Sunday, 18 November 2012

"sta il cacciator fischiando / su l'uscio a rimirar" ("San Martino", poem by Giosuè Carducci).

The Feast of San Martino celebrates the transition from summer/autumn to the depths of winter;  seen by Carducci as a threshold.   The weather is expected to be unseasonably mild;  the Italian version of an Indian summer.

This year, however, whilst very warm, it rained, and it rained.  In Tuscany and Umbria they were flooded, as RAI news endlessly reminded us.  Even the "Tevere"in Rome nearly broke its banks.  Here in our little part of Le Marche our little "temporary replacement" bridge (see blog of 1st May 2012) was swept away by the flood waters of the Cesano river.

Now there are two bridges, the old and the new, both impassable.  Locals come from the north and from the south banks of the divide to stare at the destruction.

On the south side there is a little restaurant, a kind of roadside cafe, frequented by lorry drivers and canny locals. The food here is excellent and cheap, as is the house wine (even cheaper this time of year because the new "novello" wines have just been pressed). Today the restaurant is almost empty. The patron bemoans his loss of custom with a shrug and a smile, as he heaps another helping of fresh "pesce blu" onto our plates. These "little pilchards"(?) are baked whole in a seasoned crumb  and are eaten with your fingers. They may be finger-licking good, but this is more feast-food than fast-food.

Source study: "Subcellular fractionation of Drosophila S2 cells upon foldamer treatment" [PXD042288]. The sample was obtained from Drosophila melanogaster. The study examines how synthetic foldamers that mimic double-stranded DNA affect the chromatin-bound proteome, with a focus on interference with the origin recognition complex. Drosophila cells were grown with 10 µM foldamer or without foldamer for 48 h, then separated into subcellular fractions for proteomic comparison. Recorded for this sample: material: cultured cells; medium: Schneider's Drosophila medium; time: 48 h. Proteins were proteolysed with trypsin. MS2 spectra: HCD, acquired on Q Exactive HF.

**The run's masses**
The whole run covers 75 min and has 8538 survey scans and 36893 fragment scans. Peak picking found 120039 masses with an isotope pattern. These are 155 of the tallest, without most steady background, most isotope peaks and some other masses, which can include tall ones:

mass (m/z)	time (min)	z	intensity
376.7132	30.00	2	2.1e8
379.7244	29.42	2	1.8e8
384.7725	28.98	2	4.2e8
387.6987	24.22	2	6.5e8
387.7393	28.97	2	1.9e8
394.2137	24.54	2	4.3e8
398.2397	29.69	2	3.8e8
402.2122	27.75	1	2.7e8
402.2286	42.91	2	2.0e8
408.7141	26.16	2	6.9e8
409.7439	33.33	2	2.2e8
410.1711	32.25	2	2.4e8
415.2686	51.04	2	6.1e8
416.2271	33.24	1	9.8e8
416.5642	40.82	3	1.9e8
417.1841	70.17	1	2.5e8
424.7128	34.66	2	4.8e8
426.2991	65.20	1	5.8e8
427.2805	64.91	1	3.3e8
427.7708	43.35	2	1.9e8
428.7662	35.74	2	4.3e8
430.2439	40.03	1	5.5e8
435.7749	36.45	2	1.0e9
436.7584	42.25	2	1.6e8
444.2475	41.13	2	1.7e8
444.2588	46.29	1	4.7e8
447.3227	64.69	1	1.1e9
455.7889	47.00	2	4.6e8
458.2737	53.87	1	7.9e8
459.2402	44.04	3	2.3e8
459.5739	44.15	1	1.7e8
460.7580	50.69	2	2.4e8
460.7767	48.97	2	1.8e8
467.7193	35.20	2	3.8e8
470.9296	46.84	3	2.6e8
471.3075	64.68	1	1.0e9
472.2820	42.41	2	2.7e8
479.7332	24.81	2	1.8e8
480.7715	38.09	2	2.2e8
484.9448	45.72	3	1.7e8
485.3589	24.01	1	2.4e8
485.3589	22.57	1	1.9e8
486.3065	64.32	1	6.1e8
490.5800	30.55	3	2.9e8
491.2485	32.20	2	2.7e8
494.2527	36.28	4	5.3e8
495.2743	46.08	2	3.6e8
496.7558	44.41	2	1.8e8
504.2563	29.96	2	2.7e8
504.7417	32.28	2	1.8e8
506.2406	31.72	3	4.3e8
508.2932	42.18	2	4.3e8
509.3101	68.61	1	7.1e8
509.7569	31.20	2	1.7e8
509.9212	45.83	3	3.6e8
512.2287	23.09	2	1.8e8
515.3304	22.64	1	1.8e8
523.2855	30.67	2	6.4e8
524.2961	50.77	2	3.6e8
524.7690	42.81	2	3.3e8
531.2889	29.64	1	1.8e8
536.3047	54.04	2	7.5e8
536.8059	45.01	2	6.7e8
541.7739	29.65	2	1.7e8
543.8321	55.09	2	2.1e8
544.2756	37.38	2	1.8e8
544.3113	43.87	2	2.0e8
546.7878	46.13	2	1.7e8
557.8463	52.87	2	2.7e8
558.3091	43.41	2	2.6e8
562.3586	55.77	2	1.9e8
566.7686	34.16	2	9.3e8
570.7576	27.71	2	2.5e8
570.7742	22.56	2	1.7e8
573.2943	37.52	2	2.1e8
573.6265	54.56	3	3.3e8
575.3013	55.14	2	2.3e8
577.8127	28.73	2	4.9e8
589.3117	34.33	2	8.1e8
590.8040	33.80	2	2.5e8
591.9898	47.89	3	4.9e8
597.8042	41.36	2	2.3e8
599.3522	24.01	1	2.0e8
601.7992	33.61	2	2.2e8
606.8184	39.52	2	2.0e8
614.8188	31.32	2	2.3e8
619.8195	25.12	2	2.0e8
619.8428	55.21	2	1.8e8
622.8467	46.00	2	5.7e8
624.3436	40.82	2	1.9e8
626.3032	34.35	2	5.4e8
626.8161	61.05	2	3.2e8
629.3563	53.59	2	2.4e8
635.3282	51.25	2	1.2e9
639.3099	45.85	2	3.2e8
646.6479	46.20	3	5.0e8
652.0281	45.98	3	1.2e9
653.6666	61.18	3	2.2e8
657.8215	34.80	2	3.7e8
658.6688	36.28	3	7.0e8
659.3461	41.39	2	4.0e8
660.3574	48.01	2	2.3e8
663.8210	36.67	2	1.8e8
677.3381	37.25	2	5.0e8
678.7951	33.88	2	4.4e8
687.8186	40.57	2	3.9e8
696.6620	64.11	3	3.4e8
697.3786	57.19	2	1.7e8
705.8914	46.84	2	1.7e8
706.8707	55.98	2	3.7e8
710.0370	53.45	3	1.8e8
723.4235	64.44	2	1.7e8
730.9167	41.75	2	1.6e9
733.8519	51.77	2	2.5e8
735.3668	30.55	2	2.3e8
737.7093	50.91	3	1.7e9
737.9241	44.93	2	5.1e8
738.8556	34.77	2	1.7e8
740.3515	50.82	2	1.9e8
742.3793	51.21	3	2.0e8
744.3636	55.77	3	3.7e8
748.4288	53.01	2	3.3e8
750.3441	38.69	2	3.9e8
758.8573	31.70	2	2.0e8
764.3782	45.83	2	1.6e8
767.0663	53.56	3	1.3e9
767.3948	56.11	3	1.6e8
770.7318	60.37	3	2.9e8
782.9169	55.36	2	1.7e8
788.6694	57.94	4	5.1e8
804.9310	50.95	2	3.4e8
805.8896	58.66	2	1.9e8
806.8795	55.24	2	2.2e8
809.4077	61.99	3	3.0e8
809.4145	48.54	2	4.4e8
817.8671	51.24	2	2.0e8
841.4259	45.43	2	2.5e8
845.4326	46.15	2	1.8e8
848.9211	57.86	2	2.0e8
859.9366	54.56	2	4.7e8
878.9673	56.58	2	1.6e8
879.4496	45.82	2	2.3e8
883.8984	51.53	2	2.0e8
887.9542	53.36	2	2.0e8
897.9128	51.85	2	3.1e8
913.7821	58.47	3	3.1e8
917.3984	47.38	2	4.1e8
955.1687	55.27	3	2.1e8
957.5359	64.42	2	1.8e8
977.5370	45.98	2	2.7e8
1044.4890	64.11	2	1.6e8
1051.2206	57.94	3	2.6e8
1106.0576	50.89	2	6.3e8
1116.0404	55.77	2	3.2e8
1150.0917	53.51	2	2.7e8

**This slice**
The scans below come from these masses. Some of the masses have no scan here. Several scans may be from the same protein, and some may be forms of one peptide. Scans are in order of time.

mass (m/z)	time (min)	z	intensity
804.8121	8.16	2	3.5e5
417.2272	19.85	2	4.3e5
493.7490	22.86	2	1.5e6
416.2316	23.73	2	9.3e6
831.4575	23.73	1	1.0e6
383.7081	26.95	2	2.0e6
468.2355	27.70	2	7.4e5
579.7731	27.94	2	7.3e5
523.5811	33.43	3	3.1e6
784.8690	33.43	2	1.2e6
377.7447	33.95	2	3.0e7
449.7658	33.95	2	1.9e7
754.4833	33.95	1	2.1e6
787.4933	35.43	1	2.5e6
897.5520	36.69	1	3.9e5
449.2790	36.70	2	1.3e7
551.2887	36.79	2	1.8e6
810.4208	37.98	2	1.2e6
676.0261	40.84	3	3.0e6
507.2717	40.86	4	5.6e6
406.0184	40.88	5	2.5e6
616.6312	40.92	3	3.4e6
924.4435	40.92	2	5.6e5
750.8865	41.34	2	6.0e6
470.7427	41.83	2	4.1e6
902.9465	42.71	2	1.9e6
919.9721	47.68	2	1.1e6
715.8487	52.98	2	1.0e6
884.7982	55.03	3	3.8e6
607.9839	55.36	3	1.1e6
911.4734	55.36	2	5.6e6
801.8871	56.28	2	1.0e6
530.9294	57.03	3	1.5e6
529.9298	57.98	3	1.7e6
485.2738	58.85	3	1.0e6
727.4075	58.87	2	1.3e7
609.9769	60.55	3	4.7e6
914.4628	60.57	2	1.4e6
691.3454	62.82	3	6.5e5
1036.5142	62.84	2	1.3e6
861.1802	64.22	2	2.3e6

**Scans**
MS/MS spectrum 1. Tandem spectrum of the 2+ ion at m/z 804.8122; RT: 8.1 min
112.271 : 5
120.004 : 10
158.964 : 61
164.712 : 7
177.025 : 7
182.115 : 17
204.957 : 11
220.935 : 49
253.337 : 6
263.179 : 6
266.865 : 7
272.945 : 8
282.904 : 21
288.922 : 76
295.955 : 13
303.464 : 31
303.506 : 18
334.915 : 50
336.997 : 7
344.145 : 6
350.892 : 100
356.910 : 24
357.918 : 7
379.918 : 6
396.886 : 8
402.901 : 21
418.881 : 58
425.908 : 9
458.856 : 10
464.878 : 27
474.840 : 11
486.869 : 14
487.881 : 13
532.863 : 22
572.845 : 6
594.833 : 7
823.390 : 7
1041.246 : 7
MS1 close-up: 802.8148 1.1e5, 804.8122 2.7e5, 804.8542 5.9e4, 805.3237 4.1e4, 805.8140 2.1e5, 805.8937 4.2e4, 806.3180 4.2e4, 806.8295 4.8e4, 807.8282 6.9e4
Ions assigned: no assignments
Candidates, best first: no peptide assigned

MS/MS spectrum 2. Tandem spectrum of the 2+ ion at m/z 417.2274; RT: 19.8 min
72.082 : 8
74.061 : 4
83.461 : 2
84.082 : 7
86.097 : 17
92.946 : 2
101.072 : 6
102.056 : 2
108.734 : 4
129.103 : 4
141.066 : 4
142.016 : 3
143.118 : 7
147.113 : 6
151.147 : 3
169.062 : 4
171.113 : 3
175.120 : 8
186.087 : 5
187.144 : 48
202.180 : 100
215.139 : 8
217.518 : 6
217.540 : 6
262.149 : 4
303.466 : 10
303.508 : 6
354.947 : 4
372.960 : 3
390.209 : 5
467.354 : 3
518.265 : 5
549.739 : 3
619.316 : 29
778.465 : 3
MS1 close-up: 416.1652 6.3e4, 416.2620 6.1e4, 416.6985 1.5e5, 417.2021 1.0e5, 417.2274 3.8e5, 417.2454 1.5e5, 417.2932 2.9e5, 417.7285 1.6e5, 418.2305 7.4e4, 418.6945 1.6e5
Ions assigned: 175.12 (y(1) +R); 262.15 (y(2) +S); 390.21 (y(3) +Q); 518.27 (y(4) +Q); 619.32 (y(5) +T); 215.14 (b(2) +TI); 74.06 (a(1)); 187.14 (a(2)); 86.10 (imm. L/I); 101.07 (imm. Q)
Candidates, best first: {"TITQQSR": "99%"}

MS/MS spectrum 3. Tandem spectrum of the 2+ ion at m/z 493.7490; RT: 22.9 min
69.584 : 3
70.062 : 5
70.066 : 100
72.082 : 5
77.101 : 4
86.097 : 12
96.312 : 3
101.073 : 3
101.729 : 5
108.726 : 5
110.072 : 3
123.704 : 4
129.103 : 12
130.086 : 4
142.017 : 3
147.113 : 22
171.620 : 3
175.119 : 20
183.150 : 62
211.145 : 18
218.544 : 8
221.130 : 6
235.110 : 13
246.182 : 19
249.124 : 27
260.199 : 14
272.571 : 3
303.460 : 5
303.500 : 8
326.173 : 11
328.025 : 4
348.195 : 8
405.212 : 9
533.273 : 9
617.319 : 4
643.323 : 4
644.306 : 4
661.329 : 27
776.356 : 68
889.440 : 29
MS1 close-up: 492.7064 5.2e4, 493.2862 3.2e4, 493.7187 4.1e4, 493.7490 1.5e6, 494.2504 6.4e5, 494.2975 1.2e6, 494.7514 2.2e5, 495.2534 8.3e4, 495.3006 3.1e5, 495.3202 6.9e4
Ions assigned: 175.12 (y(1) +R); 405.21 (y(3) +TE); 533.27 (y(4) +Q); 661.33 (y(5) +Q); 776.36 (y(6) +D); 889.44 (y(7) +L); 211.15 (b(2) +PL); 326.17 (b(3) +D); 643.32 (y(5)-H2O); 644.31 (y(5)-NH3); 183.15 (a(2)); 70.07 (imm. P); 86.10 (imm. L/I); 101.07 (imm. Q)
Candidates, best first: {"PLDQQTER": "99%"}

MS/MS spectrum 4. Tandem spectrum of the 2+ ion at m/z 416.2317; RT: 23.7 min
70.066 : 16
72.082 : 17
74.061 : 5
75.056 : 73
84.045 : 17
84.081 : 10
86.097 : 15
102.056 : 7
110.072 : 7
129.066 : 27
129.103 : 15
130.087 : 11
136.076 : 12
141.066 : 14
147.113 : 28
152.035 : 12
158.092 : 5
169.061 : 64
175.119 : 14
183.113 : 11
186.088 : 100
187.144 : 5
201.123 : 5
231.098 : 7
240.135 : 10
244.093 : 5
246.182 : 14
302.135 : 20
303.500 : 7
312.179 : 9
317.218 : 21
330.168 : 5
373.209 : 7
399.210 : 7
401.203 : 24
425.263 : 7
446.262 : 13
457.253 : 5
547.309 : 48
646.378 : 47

Whilst one thoroughfare has been destroyed another has been created.  The pathway up to our front door has been concreted.  The actual work took less than two hours.  The build up took many hours of argument among the workers - how wide should it be, how high, how steep the angle of incline?  We had very little say and, as usual, Paolo did it his way.  Once paved, I'm sure it will be perfect, or, at least, Paolo will convince us it is so.

For those interested, here's my own liberal translation of Carducci's "San Martino"

Clouds shroud the hills
A mist rises
And under a nor’ westerly
A rage-blanched sea cries out.

Meanwhile, unseen, beguiling fumes
Of fermenting wines in oaken vats,
Smother the alleyways of the borgo,
Seducing the senses.

A spit, over a burning log
Turns the roast, the fat spatters,
In a doorway stands the hunter
Whistling, watching, waiting.

Starlings swirl in charcoal scribbles
Across the clouds’ pastel blush
Wayward scrawls, like wayward thoughts
Atone at evensong.

1 comment:

  1. Thank you for lovely poem and good translation, which slightly cheered me up for bad news about the bridge. Let's hope eatery is still there in May, when we return.